Laura Secord School was supposed to have been built on Westminster but the board found the site too small and in 1912 built the school on Wolseley in Winnipeg’s West End. Although construction was not completed by 1914, the school was occupied August 15, 1913. It was formally opened December 10, 1913 by Mrs. I. Cockburn, the granddaughter of the heroine for whom the school is named. Mrs. Cockburn also unveiled a portrait of her grandmother, Laura Secord.
The school started with 26 classrooms. Facilities included an auditorium, shops area, full shower/bath facilities and living quarters for the caretaker on the third floor. It was also the first time the Winnipeg School Division had named a school after a Canadian who was not a Westerner.
Laura Secord School was designed by Winnipeg School Division architect J.B. Mitchell. It is a three-story, symmetrically planned, Beaux Arts style masonry structure. The location of the school originally appeared amid the empty market garden fields at the fertile slope approaching the bank of the Assiniboine River. This now central area was one of Winnipeg’s first westward residential developments.
The school’s imposing brick structure boasts many stone details, stained glass above the tall classroom windows, and an elaborate baroque entrance stair and canopy. These features were originally crowned by a bell tower since removed. Laura Secord School was constructed by Thomas Kelly and Sons, the contractors who achieved great notoriety for their role in the Legislative Building scandal. The contractors were convicted in 1916 of defrauding the Manitoba government and were ordered to repay $1.2 million.
When Laura Secord opened it was the most modern structure of its kind. It was absolutely fireproof, having no wood in the whole building except the desks and hardwood floors in the classrooms.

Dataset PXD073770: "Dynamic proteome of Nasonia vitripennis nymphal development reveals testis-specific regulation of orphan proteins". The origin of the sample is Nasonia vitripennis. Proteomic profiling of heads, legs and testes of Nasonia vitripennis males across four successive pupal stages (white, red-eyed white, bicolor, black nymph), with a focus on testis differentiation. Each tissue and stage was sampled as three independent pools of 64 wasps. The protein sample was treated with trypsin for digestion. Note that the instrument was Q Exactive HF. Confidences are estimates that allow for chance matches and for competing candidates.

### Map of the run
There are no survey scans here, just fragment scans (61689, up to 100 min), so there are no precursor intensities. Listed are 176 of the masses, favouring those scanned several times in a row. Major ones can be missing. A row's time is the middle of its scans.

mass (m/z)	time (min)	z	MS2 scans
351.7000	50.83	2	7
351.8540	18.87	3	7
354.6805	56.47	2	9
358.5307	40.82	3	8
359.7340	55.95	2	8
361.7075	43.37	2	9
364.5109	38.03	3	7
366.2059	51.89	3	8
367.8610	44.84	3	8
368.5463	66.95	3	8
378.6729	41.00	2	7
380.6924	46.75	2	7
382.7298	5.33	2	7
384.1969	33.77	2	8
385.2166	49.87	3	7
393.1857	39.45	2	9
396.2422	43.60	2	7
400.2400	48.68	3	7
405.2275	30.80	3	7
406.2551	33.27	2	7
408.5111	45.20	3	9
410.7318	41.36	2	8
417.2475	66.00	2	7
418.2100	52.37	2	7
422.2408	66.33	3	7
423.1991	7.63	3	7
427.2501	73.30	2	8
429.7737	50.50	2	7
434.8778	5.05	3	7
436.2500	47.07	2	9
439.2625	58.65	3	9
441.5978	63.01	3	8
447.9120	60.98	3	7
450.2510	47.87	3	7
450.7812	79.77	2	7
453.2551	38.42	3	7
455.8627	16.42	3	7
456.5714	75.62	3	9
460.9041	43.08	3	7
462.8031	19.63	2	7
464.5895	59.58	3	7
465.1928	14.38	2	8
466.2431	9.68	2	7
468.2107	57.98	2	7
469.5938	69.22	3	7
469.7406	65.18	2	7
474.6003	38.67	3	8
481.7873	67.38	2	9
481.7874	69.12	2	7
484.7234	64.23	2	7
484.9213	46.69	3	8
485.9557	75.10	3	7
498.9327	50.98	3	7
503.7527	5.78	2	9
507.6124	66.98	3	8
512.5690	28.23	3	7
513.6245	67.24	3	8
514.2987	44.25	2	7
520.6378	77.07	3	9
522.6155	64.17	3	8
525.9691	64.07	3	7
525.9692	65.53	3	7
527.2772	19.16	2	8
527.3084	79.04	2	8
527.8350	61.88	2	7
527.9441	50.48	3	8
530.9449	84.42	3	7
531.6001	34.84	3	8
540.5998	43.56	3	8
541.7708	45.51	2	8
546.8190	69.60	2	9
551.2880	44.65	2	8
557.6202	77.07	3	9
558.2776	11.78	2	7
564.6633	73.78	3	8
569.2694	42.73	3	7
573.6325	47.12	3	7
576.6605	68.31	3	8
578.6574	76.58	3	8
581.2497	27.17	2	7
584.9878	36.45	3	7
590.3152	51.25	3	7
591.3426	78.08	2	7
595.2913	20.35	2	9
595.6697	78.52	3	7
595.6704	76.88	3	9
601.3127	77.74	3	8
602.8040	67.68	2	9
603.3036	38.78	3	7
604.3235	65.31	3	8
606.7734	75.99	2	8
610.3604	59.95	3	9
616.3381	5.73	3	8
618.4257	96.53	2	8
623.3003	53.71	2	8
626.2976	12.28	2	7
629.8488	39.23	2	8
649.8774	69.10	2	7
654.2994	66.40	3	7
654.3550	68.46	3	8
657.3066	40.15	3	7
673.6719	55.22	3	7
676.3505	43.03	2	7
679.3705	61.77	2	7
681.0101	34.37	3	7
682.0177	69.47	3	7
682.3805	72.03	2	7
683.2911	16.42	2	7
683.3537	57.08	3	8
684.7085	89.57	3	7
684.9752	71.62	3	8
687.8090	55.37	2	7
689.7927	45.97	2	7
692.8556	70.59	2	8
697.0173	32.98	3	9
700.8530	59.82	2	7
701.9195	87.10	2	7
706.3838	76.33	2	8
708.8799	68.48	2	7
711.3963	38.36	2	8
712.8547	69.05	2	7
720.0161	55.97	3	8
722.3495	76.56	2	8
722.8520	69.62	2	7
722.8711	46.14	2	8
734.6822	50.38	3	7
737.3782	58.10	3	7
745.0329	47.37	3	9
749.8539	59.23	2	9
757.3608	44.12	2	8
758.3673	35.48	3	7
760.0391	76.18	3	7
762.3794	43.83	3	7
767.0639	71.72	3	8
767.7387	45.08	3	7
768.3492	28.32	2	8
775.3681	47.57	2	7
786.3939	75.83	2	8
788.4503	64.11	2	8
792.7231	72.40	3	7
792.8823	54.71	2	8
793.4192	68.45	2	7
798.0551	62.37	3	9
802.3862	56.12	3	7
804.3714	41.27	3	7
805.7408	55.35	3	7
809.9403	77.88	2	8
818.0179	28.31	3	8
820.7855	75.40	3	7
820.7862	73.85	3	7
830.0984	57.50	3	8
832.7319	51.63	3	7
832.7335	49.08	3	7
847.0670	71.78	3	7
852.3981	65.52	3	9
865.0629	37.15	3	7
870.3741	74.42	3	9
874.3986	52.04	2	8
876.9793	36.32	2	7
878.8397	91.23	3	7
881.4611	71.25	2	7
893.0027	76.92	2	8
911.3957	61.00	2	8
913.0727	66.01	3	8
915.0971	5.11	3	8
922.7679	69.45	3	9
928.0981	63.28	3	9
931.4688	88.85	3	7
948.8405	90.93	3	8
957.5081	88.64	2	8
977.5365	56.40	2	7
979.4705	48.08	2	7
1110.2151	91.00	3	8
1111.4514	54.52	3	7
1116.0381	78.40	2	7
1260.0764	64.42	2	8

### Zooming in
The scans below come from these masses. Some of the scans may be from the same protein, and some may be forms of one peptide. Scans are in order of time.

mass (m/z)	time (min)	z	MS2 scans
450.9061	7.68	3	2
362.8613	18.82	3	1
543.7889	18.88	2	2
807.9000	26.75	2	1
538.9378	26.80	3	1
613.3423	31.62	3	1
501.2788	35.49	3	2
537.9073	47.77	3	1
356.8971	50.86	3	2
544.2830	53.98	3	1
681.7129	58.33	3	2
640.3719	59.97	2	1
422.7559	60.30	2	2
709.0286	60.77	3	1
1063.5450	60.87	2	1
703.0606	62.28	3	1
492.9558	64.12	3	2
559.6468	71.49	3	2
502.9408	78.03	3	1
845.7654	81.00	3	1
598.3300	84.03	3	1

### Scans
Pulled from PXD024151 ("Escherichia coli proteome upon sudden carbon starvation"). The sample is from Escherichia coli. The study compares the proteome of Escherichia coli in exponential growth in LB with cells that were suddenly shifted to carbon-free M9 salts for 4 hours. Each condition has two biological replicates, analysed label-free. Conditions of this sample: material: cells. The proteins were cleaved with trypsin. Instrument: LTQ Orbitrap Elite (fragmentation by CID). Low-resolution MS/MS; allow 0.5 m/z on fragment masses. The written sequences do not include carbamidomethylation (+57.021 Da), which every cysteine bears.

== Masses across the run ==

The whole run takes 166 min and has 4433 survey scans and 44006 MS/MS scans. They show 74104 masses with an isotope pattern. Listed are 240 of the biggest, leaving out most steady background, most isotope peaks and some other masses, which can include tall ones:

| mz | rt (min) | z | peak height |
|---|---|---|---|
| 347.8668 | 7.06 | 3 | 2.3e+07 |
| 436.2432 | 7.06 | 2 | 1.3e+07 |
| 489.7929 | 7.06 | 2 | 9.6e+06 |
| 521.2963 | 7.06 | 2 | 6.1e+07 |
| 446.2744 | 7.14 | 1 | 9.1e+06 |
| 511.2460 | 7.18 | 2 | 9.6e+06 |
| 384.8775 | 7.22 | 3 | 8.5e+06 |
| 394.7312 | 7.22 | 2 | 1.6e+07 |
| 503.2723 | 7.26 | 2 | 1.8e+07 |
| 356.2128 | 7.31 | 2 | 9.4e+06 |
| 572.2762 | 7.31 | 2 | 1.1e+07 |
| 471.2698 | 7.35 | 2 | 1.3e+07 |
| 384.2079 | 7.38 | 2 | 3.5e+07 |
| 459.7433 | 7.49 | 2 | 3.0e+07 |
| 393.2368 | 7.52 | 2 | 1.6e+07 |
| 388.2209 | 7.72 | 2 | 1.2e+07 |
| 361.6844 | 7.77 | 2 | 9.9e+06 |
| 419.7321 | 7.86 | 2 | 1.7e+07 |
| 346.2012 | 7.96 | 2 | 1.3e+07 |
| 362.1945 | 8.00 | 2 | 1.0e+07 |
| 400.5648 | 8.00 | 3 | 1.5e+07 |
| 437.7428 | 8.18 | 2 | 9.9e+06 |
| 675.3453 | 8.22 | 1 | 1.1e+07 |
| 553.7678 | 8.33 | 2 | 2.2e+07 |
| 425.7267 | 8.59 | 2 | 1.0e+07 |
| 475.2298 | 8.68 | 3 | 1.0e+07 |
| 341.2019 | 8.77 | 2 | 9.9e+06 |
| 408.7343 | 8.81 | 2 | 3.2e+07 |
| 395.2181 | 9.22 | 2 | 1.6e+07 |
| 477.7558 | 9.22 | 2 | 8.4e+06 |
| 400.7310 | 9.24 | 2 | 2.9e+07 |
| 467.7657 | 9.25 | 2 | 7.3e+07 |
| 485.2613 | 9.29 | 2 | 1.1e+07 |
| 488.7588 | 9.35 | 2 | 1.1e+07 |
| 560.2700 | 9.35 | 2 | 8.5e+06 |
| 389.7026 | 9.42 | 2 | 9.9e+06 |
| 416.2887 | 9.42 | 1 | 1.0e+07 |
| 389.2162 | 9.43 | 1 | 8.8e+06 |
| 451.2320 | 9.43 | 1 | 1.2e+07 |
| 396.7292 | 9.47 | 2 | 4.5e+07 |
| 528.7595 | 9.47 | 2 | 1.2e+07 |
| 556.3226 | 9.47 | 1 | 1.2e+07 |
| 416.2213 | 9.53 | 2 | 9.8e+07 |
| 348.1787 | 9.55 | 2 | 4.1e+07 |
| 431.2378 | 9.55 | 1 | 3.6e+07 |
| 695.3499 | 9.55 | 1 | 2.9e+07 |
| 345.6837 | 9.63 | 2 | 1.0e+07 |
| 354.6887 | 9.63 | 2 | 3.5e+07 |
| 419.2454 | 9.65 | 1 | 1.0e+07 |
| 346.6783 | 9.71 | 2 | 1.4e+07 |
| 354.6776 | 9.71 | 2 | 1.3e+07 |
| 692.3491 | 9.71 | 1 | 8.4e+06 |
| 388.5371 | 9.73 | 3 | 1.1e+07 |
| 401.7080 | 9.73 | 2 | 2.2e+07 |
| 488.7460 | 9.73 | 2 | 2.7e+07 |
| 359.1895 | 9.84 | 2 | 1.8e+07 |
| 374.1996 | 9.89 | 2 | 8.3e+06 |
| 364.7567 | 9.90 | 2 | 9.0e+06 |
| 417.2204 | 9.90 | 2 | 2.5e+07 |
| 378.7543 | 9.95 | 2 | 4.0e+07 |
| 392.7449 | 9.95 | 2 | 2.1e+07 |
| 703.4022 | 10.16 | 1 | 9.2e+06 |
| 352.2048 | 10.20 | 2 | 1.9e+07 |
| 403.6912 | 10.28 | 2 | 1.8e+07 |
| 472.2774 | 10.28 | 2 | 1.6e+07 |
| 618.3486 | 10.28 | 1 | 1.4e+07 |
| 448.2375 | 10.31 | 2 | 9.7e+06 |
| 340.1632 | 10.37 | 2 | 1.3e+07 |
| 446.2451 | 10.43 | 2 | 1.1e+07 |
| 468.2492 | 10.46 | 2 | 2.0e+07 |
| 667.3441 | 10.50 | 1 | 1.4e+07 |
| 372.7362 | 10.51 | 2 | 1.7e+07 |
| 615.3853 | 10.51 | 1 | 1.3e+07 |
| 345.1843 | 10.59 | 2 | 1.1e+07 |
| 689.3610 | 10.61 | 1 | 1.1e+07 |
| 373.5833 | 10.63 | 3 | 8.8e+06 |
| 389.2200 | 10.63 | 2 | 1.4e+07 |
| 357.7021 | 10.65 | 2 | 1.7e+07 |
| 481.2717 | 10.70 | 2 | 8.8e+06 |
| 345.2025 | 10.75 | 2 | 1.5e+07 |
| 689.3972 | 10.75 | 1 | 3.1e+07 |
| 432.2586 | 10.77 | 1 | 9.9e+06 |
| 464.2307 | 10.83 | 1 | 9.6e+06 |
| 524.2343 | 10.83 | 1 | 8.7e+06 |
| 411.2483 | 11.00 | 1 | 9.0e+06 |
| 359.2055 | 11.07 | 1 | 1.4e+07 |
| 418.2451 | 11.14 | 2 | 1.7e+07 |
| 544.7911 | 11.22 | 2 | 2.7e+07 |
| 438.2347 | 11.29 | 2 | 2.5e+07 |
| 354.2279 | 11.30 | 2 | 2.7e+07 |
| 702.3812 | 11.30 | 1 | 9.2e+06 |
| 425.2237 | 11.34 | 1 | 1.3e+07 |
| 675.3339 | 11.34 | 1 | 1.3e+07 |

The school opened in August 1913 with an enrolment of 602 pupils and 14 teachers. However, only 10 of the 26 rooms were completed, with six more finished in January and the remainder of the school finished by the summer of 1914.
By 1914, there were 774 students at Laura Secord from Grades 1-9. In 1921, Wolseley School opened to take some of the pressure off Laura Secord and in 1960, all junior high classes, Grades 7-9, were transferred to Gordon Bell School.
Pupils in the new Laura Secord School came from comfortable homes in the West End. The district, which was new in 1912, developed rapidly, and the school grew as a part of the thriving community. It was almost exclusively Anglo-Saxon in its ethnic composition and rigorously middle-class.
In its early years, a school board dental clinic was established at the school. As one of four clinics serving the city’s school children, the dental clinic was one facet of a new holistic approach to education.
In 1940, enrolment reached 1012 students in 24 classes, with morning and afternoon kindergarten classes added shortly thereafter.
A tree near the Laura Secord gained notoriety in the early 1900s and again in the 1950s. The famous Wolseley tree was planted in 1859 by Mary Ann Good. Fifty years later when the city wanted to cut it down in order to build a road, along with her friends and neighbours, Mary Ann Good defended it. The City Council allowed it to stay, winding the road around the tree. In 1957, when the City Council decided that the tree would have to be cut down, a group of ladies surrounded the tree and prevented its removal. The tree was allowed to remain, but on July 18, 1960 it was removed because acts of vandalism had finally killed it.
During the 1960s and 1970s there was a discernible shift in the student population as rents lowered in the district and many of the large houses were subdivided. Laura Secord School has been revitalized with an infusion of new ethnicities, symbolized with a mini- Folklarama held there in 1976.